Success Story: Duchenne Muscular Dystrophy and Stem Cells

May 21, 2020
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A few years ago, Muthamia was getting ready to welcome her second child. The pregnancy had no complications at all and her son Ferdinand Mutugi born very healthy.

All was fine in the Njuguna household until the boy developed a peculiar walking style.

“He would push his left foot ahead while walking and he didn’t seem to quite stand up straight,” Muthamia says.

Later, Ferdinand began falling while walking. He also started having a hard time standing up from a sitting position. Climbing stairs became a hardship and he couldn’t run as fast as he used to.
He would get tired very fast and even started walking on his toes. They took him to several hospitals and he was diagnosed with Duchenne muscular dystrophy.

Duchenne muscular dystrophy (DMD), is a genetic disorder characterised by progressive muscle degeneration and weakness due to changes in a protein called dystrophin that helps keep muscle cells intact.

Not ones to lose hope, the determined parents began taking Ferdinand for physiotherapy, hopeful that they would salvage the situation. In her free time, Muthamia would comb the internet seeking more information about the disease that was ravaging her son.

When Ferdinand was 10, the disease got more intense. He couldn’t walk on his own and would support himself on walls and nearby items in order to move. Eventually, he had to be confined to a wheelchair.

Getting the wheelchair for Mutugi was a particularly difficult decision for Muthamia. It hurt her deeply that her son who was once a playful and healthy boy was now deteriorating in front of her and the worst part was making him understand his condition and the changes he was experiencing. The struggles did not stop there, as teachers and people around him also did not understand his condition.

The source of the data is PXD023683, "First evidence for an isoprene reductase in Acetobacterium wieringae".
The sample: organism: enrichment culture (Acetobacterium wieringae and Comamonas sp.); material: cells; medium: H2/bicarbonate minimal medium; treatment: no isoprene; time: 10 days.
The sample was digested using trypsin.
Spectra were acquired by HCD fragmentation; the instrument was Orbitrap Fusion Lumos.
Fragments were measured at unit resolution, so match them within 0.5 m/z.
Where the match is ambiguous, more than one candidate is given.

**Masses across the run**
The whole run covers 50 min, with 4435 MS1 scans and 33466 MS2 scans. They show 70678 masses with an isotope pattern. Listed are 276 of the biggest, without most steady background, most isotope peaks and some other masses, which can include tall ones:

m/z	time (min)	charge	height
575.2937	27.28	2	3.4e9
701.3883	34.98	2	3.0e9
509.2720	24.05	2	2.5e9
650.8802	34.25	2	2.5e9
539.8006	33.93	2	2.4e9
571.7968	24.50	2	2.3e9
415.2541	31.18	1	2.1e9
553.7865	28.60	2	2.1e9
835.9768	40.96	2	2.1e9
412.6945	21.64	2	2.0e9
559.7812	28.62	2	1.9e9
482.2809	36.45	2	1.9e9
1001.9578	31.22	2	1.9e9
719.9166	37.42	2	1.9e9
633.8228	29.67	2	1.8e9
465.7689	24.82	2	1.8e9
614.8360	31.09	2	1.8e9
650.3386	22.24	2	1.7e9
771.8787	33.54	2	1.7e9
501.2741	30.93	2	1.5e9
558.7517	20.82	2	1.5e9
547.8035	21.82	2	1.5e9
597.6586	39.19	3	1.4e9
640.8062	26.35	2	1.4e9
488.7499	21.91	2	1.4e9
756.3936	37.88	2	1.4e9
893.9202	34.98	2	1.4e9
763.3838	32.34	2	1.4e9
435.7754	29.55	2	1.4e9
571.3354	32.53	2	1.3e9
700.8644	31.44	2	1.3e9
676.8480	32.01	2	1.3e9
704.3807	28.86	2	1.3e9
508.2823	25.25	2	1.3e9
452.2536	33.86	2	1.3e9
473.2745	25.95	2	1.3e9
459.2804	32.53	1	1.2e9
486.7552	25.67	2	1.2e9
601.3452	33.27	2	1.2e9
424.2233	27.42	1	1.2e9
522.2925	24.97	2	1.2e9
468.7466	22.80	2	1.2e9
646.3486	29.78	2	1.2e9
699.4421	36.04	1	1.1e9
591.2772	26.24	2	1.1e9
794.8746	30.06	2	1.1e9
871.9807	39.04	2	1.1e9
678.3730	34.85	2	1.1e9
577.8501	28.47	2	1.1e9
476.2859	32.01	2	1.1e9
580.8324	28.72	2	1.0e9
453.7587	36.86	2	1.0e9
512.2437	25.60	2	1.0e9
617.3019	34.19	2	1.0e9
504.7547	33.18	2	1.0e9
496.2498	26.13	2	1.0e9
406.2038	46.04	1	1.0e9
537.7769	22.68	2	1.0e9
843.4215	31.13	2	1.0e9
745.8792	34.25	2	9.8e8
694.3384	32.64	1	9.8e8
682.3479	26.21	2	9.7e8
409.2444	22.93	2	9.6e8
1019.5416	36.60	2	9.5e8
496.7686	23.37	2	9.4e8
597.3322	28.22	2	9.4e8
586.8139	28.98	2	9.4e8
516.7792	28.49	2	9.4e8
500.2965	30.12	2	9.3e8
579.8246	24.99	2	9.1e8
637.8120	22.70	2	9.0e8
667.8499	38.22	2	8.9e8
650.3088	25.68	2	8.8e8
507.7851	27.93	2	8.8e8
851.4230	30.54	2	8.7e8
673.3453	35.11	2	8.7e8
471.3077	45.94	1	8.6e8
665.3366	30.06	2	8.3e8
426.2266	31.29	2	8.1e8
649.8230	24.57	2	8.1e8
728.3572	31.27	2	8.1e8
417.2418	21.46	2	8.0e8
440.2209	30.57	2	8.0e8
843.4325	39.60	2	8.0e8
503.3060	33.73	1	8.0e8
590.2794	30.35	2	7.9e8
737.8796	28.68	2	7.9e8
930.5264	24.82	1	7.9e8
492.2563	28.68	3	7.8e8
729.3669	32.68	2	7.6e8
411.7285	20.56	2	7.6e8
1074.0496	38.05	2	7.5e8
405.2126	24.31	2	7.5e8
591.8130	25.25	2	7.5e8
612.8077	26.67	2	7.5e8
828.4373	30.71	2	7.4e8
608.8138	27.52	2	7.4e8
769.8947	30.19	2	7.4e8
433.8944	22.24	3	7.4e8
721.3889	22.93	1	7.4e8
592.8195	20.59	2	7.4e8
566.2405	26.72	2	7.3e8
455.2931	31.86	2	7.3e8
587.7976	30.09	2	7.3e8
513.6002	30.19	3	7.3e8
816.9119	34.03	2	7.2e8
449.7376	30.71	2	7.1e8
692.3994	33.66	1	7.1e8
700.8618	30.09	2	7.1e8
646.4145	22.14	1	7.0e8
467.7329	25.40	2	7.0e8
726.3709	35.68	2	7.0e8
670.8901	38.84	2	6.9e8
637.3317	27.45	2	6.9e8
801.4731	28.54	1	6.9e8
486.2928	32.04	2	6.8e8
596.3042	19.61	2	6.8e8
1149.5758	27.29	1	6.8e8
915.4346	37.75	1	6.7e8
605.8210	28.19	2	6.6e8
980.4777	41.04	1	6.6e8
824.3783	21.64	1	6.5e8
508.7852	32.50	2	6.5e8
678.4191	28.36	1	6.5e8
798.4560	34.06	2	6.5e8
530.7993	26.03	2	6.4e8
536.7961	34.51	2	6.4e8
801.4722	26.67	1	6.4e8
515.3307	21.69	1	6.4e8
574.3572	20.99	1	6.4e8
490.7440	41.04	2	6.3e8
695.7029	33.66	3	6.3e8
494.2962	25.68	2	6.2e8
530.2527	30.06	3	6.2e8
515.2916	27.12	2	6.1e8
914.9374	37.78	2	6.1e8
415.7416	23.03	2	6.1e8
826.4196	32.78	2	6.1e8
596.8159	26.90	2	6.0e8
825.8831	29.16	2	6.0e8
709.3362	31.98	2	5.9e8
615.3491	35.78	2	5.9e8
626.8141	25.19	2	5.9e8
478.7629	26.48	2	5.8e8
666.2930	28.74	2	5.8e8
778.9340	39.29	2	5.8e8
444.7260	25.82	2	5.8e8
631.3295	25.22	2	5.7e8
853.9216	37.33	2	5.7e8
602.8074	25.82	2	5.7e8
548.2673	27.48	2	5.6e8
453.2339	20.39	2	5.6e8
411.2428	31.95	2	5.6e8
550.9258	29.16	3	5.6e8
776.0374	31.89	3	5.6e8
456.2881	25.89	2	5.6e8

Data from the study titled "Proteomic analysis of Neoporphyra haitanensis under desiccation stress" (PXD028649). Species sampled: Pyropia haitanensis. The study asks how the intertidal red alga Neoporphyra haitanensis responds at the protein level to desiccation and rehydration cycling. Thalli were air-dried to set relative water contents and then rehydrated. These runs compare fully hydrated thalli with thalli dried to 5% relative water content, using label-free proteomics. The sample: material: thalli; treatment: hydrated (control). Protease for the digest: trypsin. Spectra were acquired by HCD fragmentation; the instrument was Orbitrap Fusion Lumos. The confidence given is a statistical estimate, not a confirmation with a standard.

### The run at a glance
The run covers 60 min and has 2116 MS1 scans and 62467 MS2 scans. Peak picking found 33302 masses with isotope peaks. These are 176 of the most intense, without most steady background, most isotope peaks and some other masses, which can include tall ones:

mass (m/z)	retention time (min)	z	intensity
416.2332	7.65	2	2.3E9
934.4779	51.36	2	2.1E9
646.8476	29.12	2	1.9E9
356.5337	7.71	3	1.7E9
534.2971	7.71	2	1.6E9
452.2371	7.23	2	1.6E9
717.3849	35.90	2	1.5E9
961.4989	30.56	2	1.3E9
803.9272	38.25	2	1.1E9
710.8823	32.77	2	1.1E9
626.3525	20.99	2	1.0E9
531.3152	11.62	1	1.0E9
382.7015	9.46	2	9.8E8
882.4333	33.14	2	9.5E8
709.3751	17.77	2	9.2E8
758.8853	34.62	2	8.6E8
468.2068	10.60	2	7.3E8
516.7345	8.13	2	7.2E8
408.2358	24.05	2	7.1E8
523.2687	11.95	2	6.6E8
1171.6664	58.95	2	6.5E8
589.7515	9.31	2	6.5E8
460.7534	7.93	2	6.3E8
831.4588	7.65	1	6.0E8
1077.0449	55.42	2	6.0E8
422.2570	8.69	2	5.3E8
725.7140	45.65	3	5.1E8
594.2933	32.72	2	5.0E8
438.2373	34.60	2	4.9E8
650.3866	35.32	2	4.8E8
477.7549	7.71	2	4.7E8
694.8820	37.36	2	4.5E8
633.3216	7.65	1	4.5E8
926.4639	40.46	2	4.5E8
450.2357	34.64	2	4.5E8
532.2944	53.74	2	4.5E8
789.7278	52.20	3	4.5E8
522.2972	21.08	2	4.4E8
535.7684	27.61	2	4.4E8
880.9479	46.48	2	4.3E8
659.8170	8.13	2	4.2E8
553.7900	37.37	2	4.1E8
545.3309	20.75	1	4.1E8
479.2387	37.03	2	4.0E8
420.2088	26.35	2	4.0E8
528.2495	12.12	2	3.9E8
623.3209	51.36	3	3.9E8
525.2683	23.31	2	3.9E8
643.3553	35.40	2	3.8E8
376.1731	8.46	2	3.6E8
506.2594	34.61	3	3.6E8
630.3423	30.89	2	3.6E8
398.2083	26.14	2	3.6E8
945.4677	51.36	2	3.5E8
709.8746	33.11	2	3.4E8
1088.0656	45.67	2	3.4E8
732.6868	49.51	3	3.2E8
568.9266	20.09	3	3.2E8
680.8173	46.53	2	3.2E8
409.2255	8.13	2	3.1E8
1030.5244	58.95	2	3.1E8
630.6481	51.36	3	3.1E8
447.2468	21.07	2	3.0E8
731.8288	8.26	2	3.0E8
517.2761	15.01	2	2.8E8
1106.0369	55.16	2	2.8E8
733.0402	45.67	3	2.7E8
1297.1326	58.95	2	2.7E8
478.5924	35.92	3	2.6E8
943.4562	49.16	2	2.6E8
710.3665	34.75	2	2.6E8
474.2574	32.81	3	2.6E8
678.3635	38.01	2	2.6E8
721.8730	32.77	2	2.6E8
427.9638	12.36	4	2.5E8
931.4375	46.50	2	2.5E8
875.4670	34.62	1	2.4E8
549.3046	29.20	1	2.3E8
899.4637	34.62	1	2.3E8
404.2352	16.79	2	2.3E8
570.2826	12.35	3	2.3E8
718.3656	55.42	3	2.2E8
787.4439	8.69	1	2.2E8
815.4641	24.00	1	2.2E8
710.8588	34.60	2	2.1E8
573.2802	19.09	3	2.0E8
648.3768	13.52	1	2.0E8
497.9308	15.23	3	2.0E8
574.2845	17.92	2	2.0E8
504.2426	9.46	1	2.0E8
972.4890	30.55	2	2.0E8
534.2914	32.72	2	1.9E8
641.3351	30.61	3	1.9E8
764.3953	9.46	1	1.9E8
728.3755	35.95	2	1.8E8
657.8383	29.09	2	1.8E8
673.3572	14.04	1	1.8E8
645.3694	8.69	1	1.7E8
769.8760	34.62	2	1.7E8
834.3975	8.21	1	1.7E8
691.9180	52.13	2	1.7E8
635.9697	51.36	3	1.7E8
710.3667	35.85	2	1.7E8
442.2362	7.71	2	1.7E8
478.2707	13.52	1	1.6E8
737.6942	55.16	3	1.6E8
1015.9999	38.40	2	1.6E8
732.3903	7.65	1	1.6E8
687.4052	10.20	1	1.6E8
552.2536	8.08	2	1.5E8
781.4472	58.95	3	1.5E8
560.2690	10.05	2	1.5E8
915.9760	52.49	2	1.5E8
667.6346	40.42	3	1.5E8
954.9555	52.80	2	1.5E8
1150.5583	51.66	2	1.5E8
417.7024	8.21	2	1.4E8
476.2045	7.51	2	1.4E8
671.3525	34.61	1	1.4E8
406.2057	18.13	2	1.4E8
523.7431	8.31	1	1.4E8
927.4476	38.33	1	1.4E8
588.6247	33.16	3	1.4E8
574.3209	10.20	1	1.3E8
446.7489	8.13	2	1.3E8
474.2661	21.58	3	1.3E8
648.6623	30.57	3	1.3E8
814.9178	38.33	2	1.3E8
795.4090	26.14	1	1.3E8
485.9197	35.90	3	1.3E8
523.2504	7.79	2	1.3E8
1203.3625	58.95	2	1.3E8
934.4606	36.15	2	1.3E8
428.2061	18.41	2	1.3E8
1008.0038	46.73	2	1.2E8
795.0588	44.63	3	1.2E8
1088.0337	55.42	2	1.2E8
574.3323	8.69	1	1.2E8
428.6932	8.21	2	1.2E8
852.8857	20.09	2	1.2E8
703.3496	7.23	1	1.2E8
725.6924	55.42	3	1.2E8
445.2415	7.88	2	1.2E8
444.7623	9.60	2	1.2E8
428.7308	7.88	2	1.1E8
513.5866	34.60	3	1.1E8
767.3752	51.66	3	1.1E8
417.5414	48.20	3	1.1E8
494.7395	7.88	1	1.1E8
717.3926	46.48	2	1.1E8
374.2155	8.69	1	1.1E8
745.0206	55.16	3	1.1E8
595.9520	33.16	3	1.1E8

Today, Ferdinand at 15 is a calm teenager who excels in academics. Every year since 2013, Ferdinand has been going twice a year for Stem Cell Therapy. The treatment helps boost the vitality of his muscle cells. The stem cells are injected into the affected areas and this prevents the condition from getting worse by delaying the progression of the disease. If he had not been receiving the stem cell treatment, perhaps the situation could have worsened.

To manage the condition, Ferdinand has to do occupational therapy and physiotherapy to ensure the muscles don’t contract.

As Ferdinand grows into a young man, his mother faithfully hopes for a brighter future. “To parents with sons like mine, I ask that you don’t lose hope. Acceptance takes time. I cried for three years until I realised that the only way to help my son is to give him the care he deserves.”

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